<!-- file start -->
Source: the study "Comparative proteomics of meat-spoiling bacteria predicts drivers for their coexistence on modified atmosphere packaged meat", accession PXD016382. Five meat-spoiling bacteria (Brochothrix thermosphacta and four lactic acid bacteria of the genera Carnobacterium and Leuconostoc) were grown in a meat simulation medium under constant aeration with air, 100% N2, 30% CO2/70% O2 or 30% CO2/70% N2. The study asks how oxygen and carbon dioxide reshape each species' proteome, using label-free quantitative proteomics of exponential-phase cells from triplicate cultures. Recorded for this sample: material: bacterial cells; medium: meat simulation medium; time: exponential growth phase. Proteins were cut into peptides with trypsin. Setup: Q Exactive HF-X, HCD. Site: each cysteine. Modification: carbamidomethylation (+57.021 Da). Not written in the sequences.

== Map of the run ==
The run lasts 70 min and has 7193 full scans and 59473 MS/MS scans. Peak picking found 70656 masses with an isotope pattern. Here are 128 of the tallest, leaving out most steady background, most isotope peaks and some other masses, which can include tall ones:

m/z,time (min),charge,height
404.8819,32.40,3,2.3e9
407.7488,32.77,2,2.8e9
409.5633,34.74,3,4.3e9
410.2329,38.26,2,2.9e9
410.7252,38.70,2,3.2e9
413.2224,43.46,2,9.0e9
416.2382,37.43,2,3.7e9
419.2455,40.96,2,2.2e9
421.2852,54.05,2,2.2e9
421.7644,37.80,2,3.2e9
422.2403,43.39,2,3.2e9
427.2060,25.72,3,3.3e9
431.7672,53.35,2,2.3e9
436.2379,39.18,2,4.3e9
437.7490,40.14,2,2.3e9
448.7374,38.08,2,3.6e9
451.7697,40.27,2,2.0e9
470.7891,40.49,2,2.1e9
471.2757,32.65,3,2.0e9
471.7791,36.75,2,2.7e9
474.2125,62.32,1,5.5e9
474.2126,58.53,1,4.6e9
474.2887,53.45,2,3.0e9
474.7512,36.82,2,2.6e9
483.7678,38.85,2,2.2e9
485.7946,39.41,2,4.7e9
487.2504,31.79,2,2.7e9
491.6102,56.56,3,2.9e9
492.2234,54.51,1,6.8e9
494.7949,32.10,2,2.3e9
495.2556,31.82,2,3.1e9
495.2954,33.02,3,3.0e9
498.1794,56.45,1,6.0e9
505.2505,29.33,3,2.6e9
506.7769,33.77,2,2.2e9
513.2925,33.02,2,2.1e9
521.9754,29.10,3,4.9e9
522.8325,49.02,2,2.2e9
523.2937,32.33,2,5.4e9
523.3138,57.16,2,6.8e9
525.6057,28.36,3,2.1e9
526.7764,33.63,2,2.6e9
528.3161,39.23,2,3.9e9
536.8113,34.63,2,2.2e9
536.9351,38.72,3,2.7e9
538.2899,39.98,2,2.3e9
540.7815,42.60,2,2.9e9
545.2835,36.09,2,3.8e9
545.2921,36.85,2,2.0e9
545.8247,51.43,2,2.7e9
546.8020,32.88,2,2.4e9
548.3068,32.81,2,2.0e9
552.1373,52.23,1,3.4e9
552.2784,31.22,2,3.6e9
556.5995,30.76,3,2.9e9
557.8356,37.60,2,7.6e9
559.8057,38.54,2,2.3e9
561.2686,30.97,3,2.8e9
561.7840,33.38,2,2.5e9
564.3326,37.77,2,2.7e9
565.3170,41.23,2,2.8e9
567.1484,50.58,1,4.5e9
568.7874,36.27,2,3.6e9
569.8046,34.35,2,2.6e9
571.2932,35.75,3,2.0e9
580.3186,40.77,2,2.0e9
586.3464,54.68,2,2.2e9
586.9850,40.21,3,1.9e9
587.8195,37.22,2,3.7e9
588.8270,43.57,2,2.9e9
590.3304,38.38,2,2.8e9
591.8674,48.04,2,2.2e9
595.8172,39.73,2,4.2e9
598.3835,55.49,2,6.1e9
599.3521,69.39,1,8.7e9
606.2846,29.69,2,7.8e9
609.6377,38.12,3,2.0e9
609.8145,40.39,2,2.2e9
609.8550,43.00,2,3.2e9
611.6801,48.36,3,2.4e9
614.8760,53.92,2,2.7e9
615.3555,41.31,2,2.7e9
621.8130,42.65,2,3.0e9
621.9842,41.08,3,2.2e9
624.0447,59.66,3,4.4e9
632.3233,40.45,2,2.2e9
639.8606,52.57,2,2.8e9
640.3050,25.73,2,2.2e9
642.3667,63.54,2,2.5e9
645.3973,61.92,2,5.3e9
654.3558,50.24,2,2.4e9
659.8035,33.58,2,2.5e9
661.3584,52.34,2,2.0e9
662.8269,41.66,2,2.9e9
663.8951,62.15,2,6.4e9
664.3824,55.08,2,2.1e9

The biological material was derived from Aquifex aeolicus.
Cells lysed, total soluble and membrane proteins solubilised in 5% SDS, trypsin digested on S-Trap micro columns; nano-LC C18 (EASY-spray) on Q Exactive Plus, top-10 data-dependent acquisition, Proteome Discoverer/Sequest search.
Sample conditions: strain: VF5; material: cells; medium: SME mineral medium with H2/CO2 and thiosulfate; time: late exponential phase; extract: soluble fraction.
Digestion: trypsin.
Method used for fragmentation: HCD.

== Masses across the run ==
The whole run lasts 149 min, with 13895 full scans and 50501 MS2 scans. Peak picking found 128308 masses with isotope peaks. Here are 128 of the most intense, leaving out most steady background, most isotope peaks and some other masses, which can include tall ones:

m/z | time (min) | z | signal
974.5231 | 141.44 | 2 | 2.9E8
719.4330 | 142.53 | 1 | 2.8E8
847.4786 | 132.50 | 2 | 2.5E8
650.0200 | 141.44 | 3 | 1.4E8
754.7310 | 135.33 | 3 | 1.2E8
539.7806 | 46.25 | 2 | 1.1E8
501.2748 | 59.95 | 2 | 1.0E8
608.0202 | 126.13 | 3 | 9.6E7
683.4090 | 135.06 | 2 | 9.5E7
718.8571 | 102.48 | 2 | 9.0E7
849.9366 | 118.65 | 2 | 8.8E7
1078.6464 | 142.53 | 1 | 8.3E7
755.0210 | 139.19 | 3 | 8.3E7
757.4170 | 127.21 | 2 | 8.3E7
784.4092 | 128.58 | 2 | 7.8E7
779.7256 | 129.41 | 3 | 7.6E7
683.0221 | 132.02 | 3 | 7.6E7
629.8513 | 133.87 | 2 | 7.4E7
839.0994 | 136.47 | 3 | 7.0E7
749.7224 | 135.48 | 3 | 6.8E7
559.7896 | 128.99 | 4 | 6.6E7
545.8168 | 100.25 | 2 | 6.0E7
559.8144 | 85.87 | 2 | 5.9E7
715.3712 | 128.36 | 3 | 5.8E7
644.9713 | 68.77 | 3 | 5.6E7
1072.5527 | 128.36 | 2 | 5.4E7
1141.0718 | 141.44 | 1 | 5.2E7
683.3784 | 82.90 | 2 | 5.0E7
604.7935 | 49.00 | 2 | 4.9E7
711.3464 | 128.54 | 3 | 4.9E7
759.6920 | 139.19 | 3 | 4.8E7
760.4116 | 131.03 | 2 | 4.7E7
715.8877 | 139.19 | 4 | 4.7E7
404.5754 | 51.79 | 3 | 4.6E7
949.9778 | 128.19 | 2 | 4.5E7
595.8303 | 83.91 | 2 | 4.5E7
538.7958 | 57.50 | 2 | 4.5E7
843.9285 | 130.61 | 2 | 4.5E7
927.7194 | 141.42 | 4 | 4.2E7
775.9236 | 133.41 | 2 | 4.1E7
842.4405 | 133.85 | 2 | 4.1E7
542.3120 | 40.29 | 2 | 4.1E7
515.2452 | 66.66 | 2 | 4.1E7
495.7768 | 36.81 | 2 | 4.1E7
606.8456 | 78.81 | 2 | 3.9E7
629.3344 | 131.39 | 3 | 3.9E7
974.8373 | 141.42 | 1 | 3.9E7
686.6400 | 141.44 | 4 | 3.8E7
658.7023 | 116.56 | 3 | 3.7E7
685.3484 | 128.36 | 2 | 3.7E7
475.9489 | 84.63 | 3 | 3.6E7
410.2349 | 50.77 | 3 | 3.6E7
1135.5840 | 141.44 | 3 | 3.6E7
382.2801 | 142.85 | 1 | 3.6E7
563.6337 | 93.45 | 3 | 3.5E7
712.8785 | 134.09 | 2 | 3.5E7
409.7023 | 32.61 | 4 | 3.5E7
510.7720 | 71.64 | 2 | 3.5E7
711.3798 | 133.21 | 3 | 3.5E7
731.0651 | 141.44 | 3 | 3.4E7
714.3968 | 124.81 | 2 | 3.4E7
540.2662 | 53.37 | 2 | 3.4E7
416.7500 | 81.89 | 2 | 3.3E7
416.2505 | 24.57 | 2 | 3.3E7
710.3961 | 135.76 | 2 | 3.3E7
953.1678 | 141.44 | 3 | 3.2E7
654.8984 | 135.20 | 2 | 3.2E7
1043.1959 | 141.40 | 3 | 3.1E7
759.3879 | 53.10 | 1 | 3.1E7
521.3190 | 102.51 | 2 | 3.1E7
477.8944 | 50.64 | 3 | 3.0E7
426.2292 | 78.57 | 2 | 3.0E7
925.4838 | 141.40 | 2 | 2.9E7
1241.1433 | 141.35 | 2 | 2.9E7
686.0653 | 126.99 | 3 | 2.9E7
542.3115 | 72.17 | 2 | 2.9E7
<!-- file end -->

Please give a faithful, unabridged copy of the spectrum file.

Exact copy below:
Source: the study "Comparative proteomics of meat-spoiling bacteria predicts drivers for their coexistence on modified atmosphere packaged meat", accession PXD016382. Five meat-spoiling bacteria (Brochothrix thermosphacta and four lactic acid bacteria of the genera Carnobacterium and Leuconostoc) were grown in a meat simulation medium under constant aeration with air, 100% N2, 30% CO2/70% O2 or 30% CO2/70% N2. The study asks how oxygen and carbon dioxide reshape each species' proteome, using label-free quantitative proteomics of exponential-phase cells from triplicate cultures. Recorded for this sample: material: bacterial cells; medium: meat simulation medium; time: exponential growth phase. Proteins were cut into peptides with trypsin. Setup: Q Exactive HF-X, HCD. Site: each cysteine. Modification: carbamidomethylation (+57.021 Da). Not written in the sequences.

== Map of the run ==
The run lasts 70 min and has 7193 full scans and 59473 MS/MS scans. Peak picking found 70656 masses with an isotope pattern. Here are 128 of the tallest, leaving out most steady background, most isotope peaks and some other masses, which can include tall ones:

m/z,time (min),charge,height
404.8819,32.40,3,2.3e9
407.7488,32.77,2,2.8e9
409.5633,34.74,3,4.3e9
410.2329,38.26,2,2.9e9
410.7252,38.70,2,3.2e9
413.2224,43.46,2,9.0e9
416.2382,37.43,2,3.7e9
419.2455,40.96,2,2.2e9
421.2852,54.05,2,2.2e9
421.7644,37.80,2,3.2e9
422.2403,43.39,2,3.2e9
427.2060,25.72,3,3.3e9
431.7672,53.35,2,2.3e9
436.2379,39.18,2,4.3e9
437.7490,40.14,2,2.3e9
448.7374,38.08,2,3.6e9
451.7697,40.27,2,2.0e9
470.7891,40.49,2,2.1e9
471.2757,32.65,3,2.0e9
471.7791,36.75,2,2.7e9
474.2125,62.32,1,5.5e9
474.2126,58.53,1,4.6e9
474.2887,53.45,2,3.0e9
474.7512,36.82,2,2.6e9
483.7678,38.85,2,2.2e9
485.7946,39.41,2,4.7e9
487.2504,31.79,2,2.7e9
491.6102,56.56,3,2.9e9
492.2234,54.51,1,6.8e9
494.7949,32.10,2,2.3e9
495.2556,31.82,2,3.1e9
495.2954,33.02,3,3.0e9
498.1794,56.45,1,6.0e9
505.2505,29.33,3,2.6e9
506.7769,33.77,2,2.2e9
513.2925,33.02,2,2.1e9
521.9754,29.10,3,4.9e9
522.8325,49.02,2,2.2e9
523.2937,32.33,2,5.4e9
523.3138,57.16,2,6.8e9
525.6057,28.36,3,2.1e9
526.7764,33.63,2,2.6e9
528.3161,39.23,2,3.9e9
536.8113,34.63,2,2.2e9
536.9351,38.72,3,2.7e9
538.2899,39.98,2,2.3e9
540.7815,42.60,2,2.9e9
545.2835,36.09,2,3.8e9
545.2921,36.85,2,2.0e9
545.8247,51.43,2,2.7e9
546.8020,32.88,2,2.4e9
548.3068,32.81,2,2.0e9
552.1373,52.23,1,3.4e9
552.2784,31.22,2,3.6e9
556.5995,30.76,3,2.9e9
557.8356,37.60,2,7.6e9
559.8057,38.54,2,2.3e9
561.2686,30.97,3,2.8e9
561.7840,33.38,2,2.5e9
564.3326,37.77,2,2.7e9
565.3170,41.23,2,2.8e9
567.1484,50.58,1,4.5e9
568.7874,36.27,2,3.6e9
569.8046,34.35,2,2.6e9
571.2932,35.75,3,2.0e9
580.3186,40.77,2,2.0e9
586.3464,54.68,2,2.2e9
586.9850,40.21,3,1.9e9
587.8195,37.22,2,3.7e9
588.8270,43.57,2,2.9e9
590.3304,38.38,2,2.8e9
591.8674,48.04,2,2.2e9
595.8172,39.73,2,4.2e9
598.3835,55.49,2,6.1e9
599.3521,69.39,1,8.7e9
606.2846,29.69,2,7.8e9
609.6377,38.12,3,2.0e9
609.8145,40.39,2,2.2e9
609.8550,43.00,2,3.2e9
611.6801,48.36,3,2.4e9
614.8760,53.92,2,2.7e9
615.3555,41.31,2,2.7e9
621.8130,42.65,2,3.0e9
621.9842,41.08,3,2.2e9
624.0447,59.66,3,4.4e9
632.3233,40.45,2,2.2e9
639.8606,52.57,2,2.8e9
640.3050,25.73,2,2.2e9
642.3667,63.54,2,2.5e9
645.3973,61.92,2,5.3e9
654.3558,50.24,2,2.4e9
659.8035,33.58,2,2.5e9
661.3584,52.34,2,2.0e9
662.8269,41.66,2,2.9e9
663.8951,62.15,2,6.4e9
664.3824,55.08,2,2.1e9

The biological material was derived from Aquifex aeolicus.
Cells lysed, total soluble and membrane proteins solubilised in 5% SDS, trypsin digested on S-Trap micro columns; nano-LC C18 (EASY-spray) on Q Exactive Plus, top-10 data-dependent acquisition, Proteome Discoverer/Sequest search.
Sample conditions: strain: VF5; material: cells; medium: SME mineral medium with H2/CO2 and thiosulfate; time: late exponential phase; extract: soluble fraction.
Digestion: trypsin.
Method used for fragmentation: HCD.

== Masses across the run ==
The whole run lasts 149 min, with 13895 full scans and 50501 MS2 scans. Peak picking found 128308 masses with isotope peaks. Here are 128 of the most intense, leaving out most steady background, most isotope peaks and some other masses, which can include tall ones:

m/z | time (min) | z | signal
974.5231 | 141.44 | 2 | 2.9E8
719.4330 | 142.53 | 1 | 2.8E8
847.4786 | 132.50 | 2 | 2.5E8
650.0200 | 141.44 | 3 | 1.4E8
754.7310 | 135.33 | 3 | 1.2E8
539.7806 | 46.25 | 2 | 1.1E8
501.2748 | 59.95 | 2 | 1.0E8
608.0202 | 126.13 | 3 | 9.6E7
683.4090 | 135.06 | 2 | 9.5E7
718.8571 | 102.48 | 2 | 9.0E7
849.9366 | 118.65 | 2 | 8.8E7
1078.6464 | 142.53 | 1 | 8.3E7
755.0210 | 139.19 | 3 | 8.3E7
757.4170 | 127.21 | 2 | 8.3E7
784.4092 | 128.58 | 2 | 7.8E7
779.7256 | 129.41 | 3 | 7.6E7
683.0221 | 132.02 | 3 | 7.6E7
629.8513 | 133.87 | 2 | 7.4E7
839.0994 | 136.47 | 3 | 7.0E7
749.7224 | 135.48 | 3 | 6.8E7
559.7896 | 128.99 | 4 | 6.6E7
545.8168 | 100.25 | 2 | 6.0E7
559.8144 | 85.87 | 2 | 5.9E7
715.3712 | 128.36 | 3 | 5.8E7
644.9713 | 68.77 | 3 | 5.6E7
1072.5527 | 128.36 | 2 | 5.4E7
1141.0718 | 141.44 | 1 | 5.2E7
683.3784 | 82.90 | 2 | 5.0E7
604.7935 | 49.00 | 2 | 4.9E7
711.3464 | 128.54 | 3 | 4.9E7
759.6920 | 139.19 | 3 | 4.8E7
760.4116 | 131.03 | 2 | 4.7E7
715.8877 | 139.19 | 4 | 4.7E7
404.5754 | 51.79 | 3 | 4.6E7
949.9778 | 128.19 | 2 | 4.5E7
595.8303 | 83.91 | 2 | 4.5E7
538.7958 | 57.50 | 2 | 4.5E7
843.9285 | 130.61 | 2 | 4.5E7
927.7194 | 141.42 | 4 | 4.2E7
775.9236 | 133.41 | 2 | 4.1E7
842.4405 | 133.85 | 2 | 4.1E7
542.3120 | 40.29 | 2 | 4.1E7
515.2452 | 66.66 | 2 | 4.1E7
495.7768 | 36.81 | 2 | 4.1E7
606.8456 | 78.81 | 2 | 3.9E7
629.3344 | 131.39 | 3 | 3.9E7
974.8373 | 141.42 | 1 | 3.9E7
686.6400 | 141.44 | 4 | 3.8E7
658.7023 | 116.56 | 3 | 3.7E7
685.3484 | 128.36 | 2 | 3.7E7
475.9489 | 84.63 | 3 | 3.6E7
410.2349 | 50.77 | 3 | 3.6E7
1135.5840 | 141.44 | 3 | 3.6E7
382.2801 | 142.85 | 1 | 3.6E7
563.6337 | 93.45 | 3 | 3.5E7
712.8785 | 134.09 | 2 | 3.5E7
409.7023 | 32.61 | 4 | 3.5E7
510.7720 | 71.64 | 2 | 3.5E7
711.3798 | 133.21 | 3 | 3.5E7
731.0651 | 141.44 | 3 | 3.4E7
714.3968 | 124.81 | 2 | 3.4E7
540.2662 | 53.37 | 2 | 3.4E7
416.7500 | 81.89 | 2 | 3.3E7
416.2505 | 24.57 | 2 | 3.3E7
710.3961 | 135.76 | 2 | 3.3E7
953.1678 | 141.44 | 3 | 3.2E7
654.8984 | 135.20 | 2 | 3.2E7
1043.1959 | 141.40 | 3 | 3.1E7
759.3879 | 53.10 | 1 | 3.1E7
521.3190 | 102.51 | 2 | 3.1E7
477.8944 | 50.64 | 3 | 3.0E7
426.2292 | 78.57 | 2 | 3.0E7
925.4838 | 141.40 | 2 | 2.9E7
1241.1433 | 141.35 | 2 | 2.9E7
686.0653 | 126.99 | 3 | 2.9E7
542.3115 | 72.17 | 2 | 2.9E7